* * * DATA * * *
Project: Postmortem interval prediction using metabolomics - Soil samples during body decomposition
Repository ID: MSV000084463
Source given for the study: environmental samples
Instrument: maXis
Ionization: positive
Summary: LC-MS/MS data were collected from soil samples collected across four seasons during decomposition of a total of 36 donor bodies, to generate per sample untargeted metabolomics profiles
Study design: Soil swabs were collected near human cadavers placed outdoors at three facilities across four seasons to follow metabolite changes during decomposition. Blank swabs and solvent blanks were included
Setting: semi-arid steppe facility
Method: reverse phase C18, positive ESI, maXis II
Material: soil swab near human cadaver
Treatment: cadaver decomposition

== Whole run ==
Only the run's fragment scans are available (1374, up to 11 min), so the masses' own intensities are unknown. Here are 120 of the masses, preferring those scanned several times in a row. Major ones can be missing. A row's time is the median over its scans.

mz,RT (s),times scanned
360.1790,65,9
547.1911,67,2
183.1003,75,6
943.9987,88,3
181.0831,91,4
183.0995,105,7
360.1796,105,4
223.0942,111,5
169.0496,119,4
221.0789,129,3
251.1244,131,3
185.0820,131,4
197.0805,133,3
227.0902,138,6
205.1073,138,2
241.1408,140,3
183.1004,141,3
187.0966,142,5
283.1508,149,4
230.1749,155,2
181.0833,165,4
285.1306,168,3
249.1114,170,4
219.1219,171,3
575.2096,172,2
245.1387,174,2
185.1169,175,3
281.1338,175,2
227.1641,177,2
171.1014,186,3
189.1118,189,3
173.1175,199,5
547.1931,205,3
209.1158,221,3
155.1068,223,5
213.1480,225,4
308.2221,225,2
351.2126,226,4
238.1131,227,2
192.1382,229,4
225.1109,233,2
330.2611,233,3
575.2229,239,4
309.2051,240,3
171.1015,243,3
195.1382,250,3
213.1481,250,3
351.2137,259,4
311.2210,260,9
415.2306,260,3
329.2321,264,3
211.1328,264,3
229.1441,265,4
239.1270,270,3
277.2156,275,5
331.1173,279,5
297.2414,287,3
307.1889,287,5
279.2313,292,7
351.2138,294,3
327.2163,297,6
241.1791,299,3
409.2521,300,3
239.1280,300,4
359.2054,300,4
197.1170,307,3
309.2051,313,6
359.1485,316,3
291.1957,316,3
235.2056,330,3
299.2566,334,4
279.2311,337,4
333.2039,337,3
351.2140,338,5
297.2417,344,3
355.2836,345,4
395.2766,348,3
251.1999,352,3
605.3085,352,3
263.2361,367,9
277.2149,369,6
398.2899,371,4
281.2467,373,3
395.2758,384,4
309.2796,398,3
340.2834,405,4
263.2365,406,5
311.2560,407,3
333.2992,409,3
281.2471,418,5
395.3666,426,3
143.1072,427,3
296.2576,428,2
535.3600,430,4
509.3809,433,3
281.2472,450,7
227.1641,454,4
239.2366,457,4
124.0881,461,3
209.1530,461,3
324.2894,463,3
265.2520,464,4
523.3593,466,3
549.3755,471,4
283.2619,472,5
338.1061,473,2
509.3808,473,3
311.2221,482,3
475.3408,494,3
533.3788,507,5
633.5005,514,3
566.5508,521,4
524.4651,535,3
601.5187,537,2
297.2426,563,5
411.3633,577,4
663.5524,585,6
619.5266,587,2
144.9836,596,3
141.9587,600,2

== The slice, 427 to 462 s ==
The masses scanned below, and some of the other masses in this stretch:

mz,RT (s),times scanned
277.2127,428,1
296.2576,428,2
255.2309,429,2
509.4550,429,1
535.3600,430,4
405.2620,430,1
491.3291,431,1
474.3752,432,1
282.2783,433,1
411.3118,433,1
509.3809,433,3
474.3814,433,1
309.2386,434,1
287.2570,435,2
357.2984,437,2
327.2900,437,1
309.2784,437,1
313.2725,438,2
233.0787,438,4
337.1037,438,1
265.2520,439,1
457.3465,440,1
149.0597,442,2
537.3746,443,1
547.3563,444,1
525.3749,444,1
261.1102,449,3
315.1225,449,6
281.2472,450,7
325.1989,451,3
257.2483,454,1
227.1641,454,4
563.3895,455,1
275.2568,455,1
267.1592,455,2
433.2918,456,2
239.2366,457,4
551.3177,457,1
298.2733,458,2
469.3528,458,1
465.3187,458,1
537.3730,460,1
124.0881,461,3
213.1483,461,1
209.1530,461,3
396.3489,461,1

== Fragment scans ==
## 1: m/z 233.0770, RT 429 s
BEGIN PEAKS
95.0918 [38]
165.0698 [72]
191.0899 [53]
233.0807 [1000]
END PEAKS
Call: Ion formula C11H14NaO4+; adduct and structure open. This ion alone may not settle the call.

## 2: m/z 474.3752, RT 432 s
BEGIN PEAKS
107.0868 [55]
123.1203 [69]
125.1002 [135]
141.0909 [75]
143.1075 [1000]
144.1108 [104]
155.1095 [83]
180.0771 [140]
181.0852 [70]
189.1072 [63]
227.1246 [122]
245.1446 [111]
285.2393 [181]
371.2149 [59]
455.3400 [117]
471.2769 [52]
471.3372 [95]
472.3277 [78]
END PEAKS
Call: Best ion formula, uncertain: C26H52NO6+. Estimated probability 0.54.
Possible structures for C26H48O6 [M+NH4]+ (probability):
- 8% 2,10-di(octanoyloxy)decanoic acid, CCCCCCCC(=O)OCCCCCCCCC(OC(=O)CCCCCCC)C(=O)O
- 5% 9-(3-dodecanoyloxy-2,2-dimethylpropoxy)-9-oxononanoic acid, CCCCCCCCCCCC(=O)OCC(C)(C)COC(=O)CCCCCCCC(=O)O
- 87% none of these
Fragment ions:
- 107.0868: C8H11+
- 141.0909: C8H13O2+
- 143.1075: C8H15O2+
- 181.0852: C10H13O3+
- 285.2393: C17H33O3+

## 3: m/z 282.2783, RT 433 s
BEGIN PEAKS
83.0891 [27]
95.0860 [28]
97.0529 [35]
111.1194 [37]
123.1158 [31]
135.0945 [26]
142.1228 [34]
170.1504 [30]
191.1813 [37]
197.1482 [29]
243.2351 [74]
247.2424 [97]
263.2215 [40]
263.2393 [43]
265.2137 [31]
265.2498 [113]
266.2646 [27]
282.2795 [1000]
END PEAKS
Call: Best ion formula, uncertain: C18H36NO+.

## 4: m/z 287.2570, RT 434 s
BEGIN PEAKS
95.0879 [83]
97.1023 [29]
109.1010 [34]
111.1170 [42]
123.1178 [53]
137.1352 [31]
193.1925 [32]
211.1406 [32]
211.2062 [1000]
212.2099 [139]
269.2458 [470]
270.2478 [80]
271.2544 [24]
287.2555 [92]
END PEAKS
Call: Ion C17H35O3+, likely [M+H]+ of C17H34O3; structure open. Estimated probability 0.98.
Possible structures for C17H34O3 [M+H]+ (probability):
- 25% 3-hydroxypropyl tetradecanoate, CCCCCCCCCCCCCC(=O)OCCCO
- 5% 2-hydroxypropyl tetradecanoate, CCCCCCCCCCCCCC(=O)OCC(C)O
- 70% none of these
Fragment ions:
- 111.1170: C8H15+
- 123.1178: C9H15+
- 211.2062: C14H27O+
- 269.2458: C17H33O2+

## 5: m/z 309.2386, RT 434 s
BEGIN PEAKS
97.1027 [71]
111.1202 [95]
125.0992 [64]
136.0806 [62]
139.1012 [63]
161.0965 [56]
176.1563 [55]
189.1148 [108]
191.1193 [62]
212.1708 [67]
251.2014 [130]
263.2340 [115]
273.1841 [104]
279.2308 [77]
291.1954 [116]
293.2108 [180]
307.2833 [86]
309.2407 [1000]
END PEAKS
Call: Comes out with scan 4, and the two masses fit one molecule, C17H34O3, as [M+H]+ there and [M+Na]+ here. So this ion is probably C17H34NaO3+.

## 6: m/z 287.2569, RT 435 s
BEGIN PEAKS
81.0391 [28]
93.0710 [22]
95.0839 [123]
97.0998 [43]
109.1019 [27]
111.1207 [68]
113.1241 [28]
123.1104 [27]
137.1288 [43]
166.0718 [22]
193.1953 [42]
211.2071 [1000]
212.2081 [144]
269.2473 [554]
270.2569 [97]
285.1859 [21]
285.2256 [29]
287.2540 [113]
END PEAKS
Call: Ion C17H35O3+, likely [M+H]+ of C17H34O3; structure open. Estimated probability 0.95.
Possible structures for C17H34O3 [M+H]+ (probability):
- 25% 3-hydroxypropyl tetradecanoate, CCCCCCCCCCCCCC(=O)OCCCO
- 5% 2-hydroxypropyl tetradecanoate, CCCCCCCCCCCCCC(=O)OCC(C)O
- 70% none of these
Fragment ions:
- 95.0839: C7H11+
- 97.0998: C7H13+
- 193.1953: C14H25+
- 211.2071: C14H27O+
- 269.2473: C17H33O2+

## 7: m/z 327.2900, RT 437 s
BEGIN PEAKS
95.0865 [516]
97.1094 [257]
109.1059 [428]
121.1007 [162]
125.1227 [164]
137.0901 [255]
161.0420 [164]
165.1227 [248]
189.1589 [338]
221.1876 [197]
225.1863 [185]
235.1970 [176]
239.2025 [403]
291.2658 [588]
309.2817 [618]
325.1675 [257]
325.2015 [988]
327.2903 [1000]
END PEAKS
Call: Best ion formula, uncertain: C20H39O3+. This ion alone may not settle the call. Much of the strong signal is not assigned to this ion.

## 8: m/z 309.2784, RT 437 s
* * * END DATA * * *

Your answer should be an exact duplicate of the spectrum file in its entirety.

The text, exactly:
Project: Postmortem interval prediction using metabolomics - Soil samples during body decomposition
Repository ID: MSV000084463
Source given for the study: environmental samples
Instrument: maXis
Ionization: positive
Summary: LC-MS/MS data were collected from soil samples collected across four seasons during decomposition of a total of 36 donor bodies, to generate per sample untargeted metabolomics profiles
Study design: Soil swabs were collected near human cadavers placed outdoors at three facilities across four seasons to follow metabolite changes during decomposition. Blank swabs and solvent blanks were included
Setting: semi-arid steppe facility
Method: reverse phase C18, positive ESI, maXis II
Material: soil swab near human cadaver
Treatment: cadaver decomposition

== Whole run ==
Only the run's fragment scans are available (1374, up to 11 min), so the masses' own intensities are unknown. Here are 120 of the masses, preferring those scanned several times in a row. Major ones can be missing. A row's time is the median over its scans.

mz,RT (s),times scanned
360.1790,65,9
547.1911,67,2
183.1003,75,6
943.9987,88,3
181.0831,91,4
183.0995,105,7
360.1796,105,4
223.0942,111,5
169.0496,119,4
221.0789,129,3
251.1244,131,3
185.0820,131,4
197.0805,133,3
227.0902,138,6
205.1073,138,2
241.1408,140,3
183.1004,141,3
187.0966,142,5
283.1508,149,4
230.1749,155,2
181.0833,165,4
285.1306,168,3
249.1114,170,4
219.1219,171,3
575.2096,172,2
245.1387,174,2
185.1169,175,3
281.1338,175,2
227.1641,177,2
171.1014,186,3
189.1118,189,3
173.1175,199,5
547.1931,205,3
209.1158,221,3
155.1068,223,5
213.1480,225,4
308.2221,225,2
351.2126,226,4
238.1131,227,2
192.1382,229,4
225.1109,233,2
330.2611,233,3
575.2229,239,4
309.2051,240,3
171.1015,243,3
195.1382,250,3
213.1481,250,3
351.2137,259,4
311.2210,260,9
415.2306,260,3
329.2321,264,3
211.1328,264,3
229.1441,265,4
239.1270,270,3
277.2156,275,5
331.1173,279,5
297.2414,287,3
307.1889,287,5
279.2313,292,7
351.2138,294,3
327.2163,297,6
241.1791,299,3
409.2521,300,3
239.1280,300,4
359.2054,300,4
197.1170,307,3
309.2051,313,6
359.1485,316,3
291.1957,316,3
235.2056,330,3
299.2566,334,4
279.2311,337,4
333.2039,337,3
351.2140,338,5
297.2417,344,3
355.2836,345,4
395.2766,348,3
251.1999,352,3
605.3085,352,3
263.2361,367,9
277.2149,369,6
398.2899,371,4
281.2467,373,3
395.2758,384,4
309.2796,398,3
340.2834,405,4
263.2365,406,5
311.2560,407,3
333.2992,409,3
281.2471,418,5
395.3666,426,3
143.1072,427,3
296.2576,428,2
535.3600,430,4
509.3809,433,3
281.2472,450,7
227.1641,454,4
239.2366,457,4
124.0881,461,3
209.1530,461,3
324.2894,463,3
265.2520,464,4
523.3593,466,3
549.3755,471,4
283.2619,472,5
338.1061,473,2
509.3808,473,3
311.2221,482,3
475.3408,494,3
533.3788,507,5
633.5005,514,3
566.5508,521,4
524.4651,535,3
601.5187,537,2
297.2426,563,5
411.3633,577,4
663.5524,585,6
619.5266,587,2
144.9836,596,3
141.9587,600,2

== The slice, 427 to 462 s ==
The masses scanned below, and some of the other masses in this stretch:

mz,RT (s),times scanned
277.2127,428,1
296.2576,428,2
255.2309,429,2
509.4550,429,1
535.3600,430,4
405.2620,430,1
491.3291,431,1
474.3752,432,1
282.2783,433,1
411.3118,433,1
509.3809,433,3
474.3814,433,1
309.2386,434,1
287.2570,435,2
357.2984,437,2
327.2900,437,1
309.2784,437,1
313.2725,438,2
233.0787,438,4
337.1037,438,1
265.2520,439,1
457.3465,440,1
149.0597,442,2
537.3746,443,1
547.3563,444,1
525.3749,444,1
261.1102,449,3
315.1225,449,6
281.2472,450,7
325.1989,451,3
257.2483,454,1
227.1641,454,4
563.3895,455,1
275.2568,455,1
267.1592,455,2
433.2918,456,2
239.2366,457,4
551.3177,457,1
298.2733,458,2
469.3528,458,1
465.3187,458,1
537.3730,460,1
124.0881,461,3
213.1483,461,1
209.1530,461,3
396.3489,461,1

== Fragment scans ==
## 1: m/z 233.0770, RT 429 s
BEGIN PEAKS
95.0918 [38]
165.0698 [72]
191.0899 [53]
233.0807 [1000]
END PEAKS
Call: Ion formula C11H14NaO4+; adduct and structure open. This ion alone may not settle the call.

## 2: m/z 474.3752, RT 432 s
BEGIN PEAKS
107.0868 [55]
123.1203 [69]
125.1002 [135]
141.0909 [75]
143.1075 [1000]
144.1108 [104]
155.1095 [83]
180.0771 [140]
181.0852 [70]
189.1072 [63]
227.1246 [122]
245.1446 [111]
285.2393 [181]
371.2149 [59]
455.3400 [117]
471.2769 [52]
471.3372 [95]
472.3277 [78]
END PEAKS
Call: Best ion formula, uncertain: C26H52NO6+. Estimated probability 0.54.
Possible structures for C26H48O6 [M+NH4]+ (probability):
- 8% 2,10-di(octanoyloxy)decanoic acid, CCCCCCCC(=O)OCCCCCCCCC(OC(=O)CCCCCCC)C(=O)O
- 5% 9-(3-dodecanoyloxy-2,2-dimethylpropoxy)-9-oxononanoic acid, CCCCCCCCCCCC(=O)OCC(C)(C)COC(=O)CCCCCCCC(=O)O
- 87% none of these
Fragment ions:
- 107.0868: C8H11+
- 141.0909: C8H13O2+
- 143.1075: C8H15O2+
- 181.0852: C10H13O3+
- 285.2393: C17H33O3+

## 3: m/z 282.2783, RT 433 s
BEGIN PEAKS
83.0891 [27]
95.0860 [28]
97.0529 [35]
111.1194 [37]
123.1158 [31]
135.0945 [26]
142.1228 [34]
170.1504 [30]
191.1813 [37]
197.1482 [29]
243.2351 [74]
247.2424 [97]
263.2215 [40]
263.2393 [43]
265.2137 [31]
265.2498 [113]
266.2646 [27]
282.2795 [1000]
END PEAKS
Call: Best ion formula, uncertain: C18H36NO+.

## 4: m/z 287.2570, RT 434 s
BEGIN PEAKS
95.0879 [83]
97.1023 [29]
109.1010 [34]
111.1170 [42]
123.1178 [53]
137.1352 [31]
193.1925 [32]
211.1406 [32]
211.2062 [1000]
212.2099 [139]
269.2458 [470]
270.2478 [80]
271.2544 [24]
287.2555 [92]
END PEAKS
Call: Ion C17H35O3+, likely [M+H]+ of C17H34O3; structure open. Estimated probability 0.98.
Possible structures for C17H34O3 [M+H]+ (probability):
- 25% 3-hydroxypropyl tetradecanoate, CCCCCCCCCCCCCC(=O)OCCCO
- 5% 2-hydroxypropyl tetradecanoate, CCCCCCCCCCCCCC(=O)OCC(C)O
- 70% none of these
Fragment ions:
- 111.1170: C8H15+
- 123.1178: C9H15+
- 211.2062: C14H27O+
- 269.2458: C17H33O2+

## 5: m/z 309.2386, RT 434 s
BEGIN PEAKS
97.1027 [71]
111.1202 [95]
125.0992 [64]
136.0806 [62]
139.1012 [63]
161.0965 [56]
176.1563 [55]
189.1148 [108]
191.1193 [62]
212.1708 [67]
251.2014 [130]
263.2340 [115]
273.1841 [104]
279.2308 [77]
291.1954 [116]
293.2108 [180]
307.2833 [86]
309.2407 [1000]
END PEAKS
Call: Comes out with scan 4, and the two masses fit one molecule, C17H34O3, as [M+H]+ there and [M+Na]+ here. So this ion is probably C17H34NaO3+.

## 6: m/z 287.2569, RT 435 s
BEGIN PEAKS
81.0391 [28]
93.0710 [22]
95.0839 [123]
97.0998 [43]
109.1019 [27]
111.1207 [68]
113.1241 [28]
123.1104 [27]
137.1288 [43]
166.0718 [22]
193.1953 [42]
211.2071 [1000]
212.2081 [144]
269.2473 [554]
270.2569 [97]
285.1859 [21]
285.2256 [29]
287.2540 [113]
END PEAKS
Call: Ion C17H35O3+, likely [M+H]+ of C17H34O3; structure open. Estimated probability 0.95.
Possible structures for C17H34O3 [M+H]+ (probability):
- 25% 3-hydroxypropyl tetradecanoate, CCCCCCCCCCCCCC(=O)OCCCO
- 5% 2-hydroxypropyl tetradecanoate, CCCCCCCCCCCCCC(=O)OCC(C)O
- 70% none of these
Fragment ions:
- 95.0839: C7H11+
- 97.0998: C7H13+
- 193.1953: C14H25+
- 211.2071: C14H27O+
- 269.2473: C17H33O2+

## 7: m/z 327.2900, RT 437 s
BEGIN PEAKS
95.0865 [516]
97.1094 [257]
109.1059 [428]
121.1007 [162]
125.1227 [164]
137.0901 [255]
161.0420 [164]
165.1227 [248]
189.1589 [338]
221.1876 [197]
225.1863 [185]
235.1970 [176]
239.2025 [403]
291.2658 [588]
309.2817 [618]
325.1675 [257]
325.2015 [988]
327.2903 [1000]
END PEAKS
Call: Best ion formula, uncertain: C20H39O3+. This ion alone may not settle the call. Much of the strong signal is not assigned to this ion.

## 8: m/z 309.2784, RT 437 s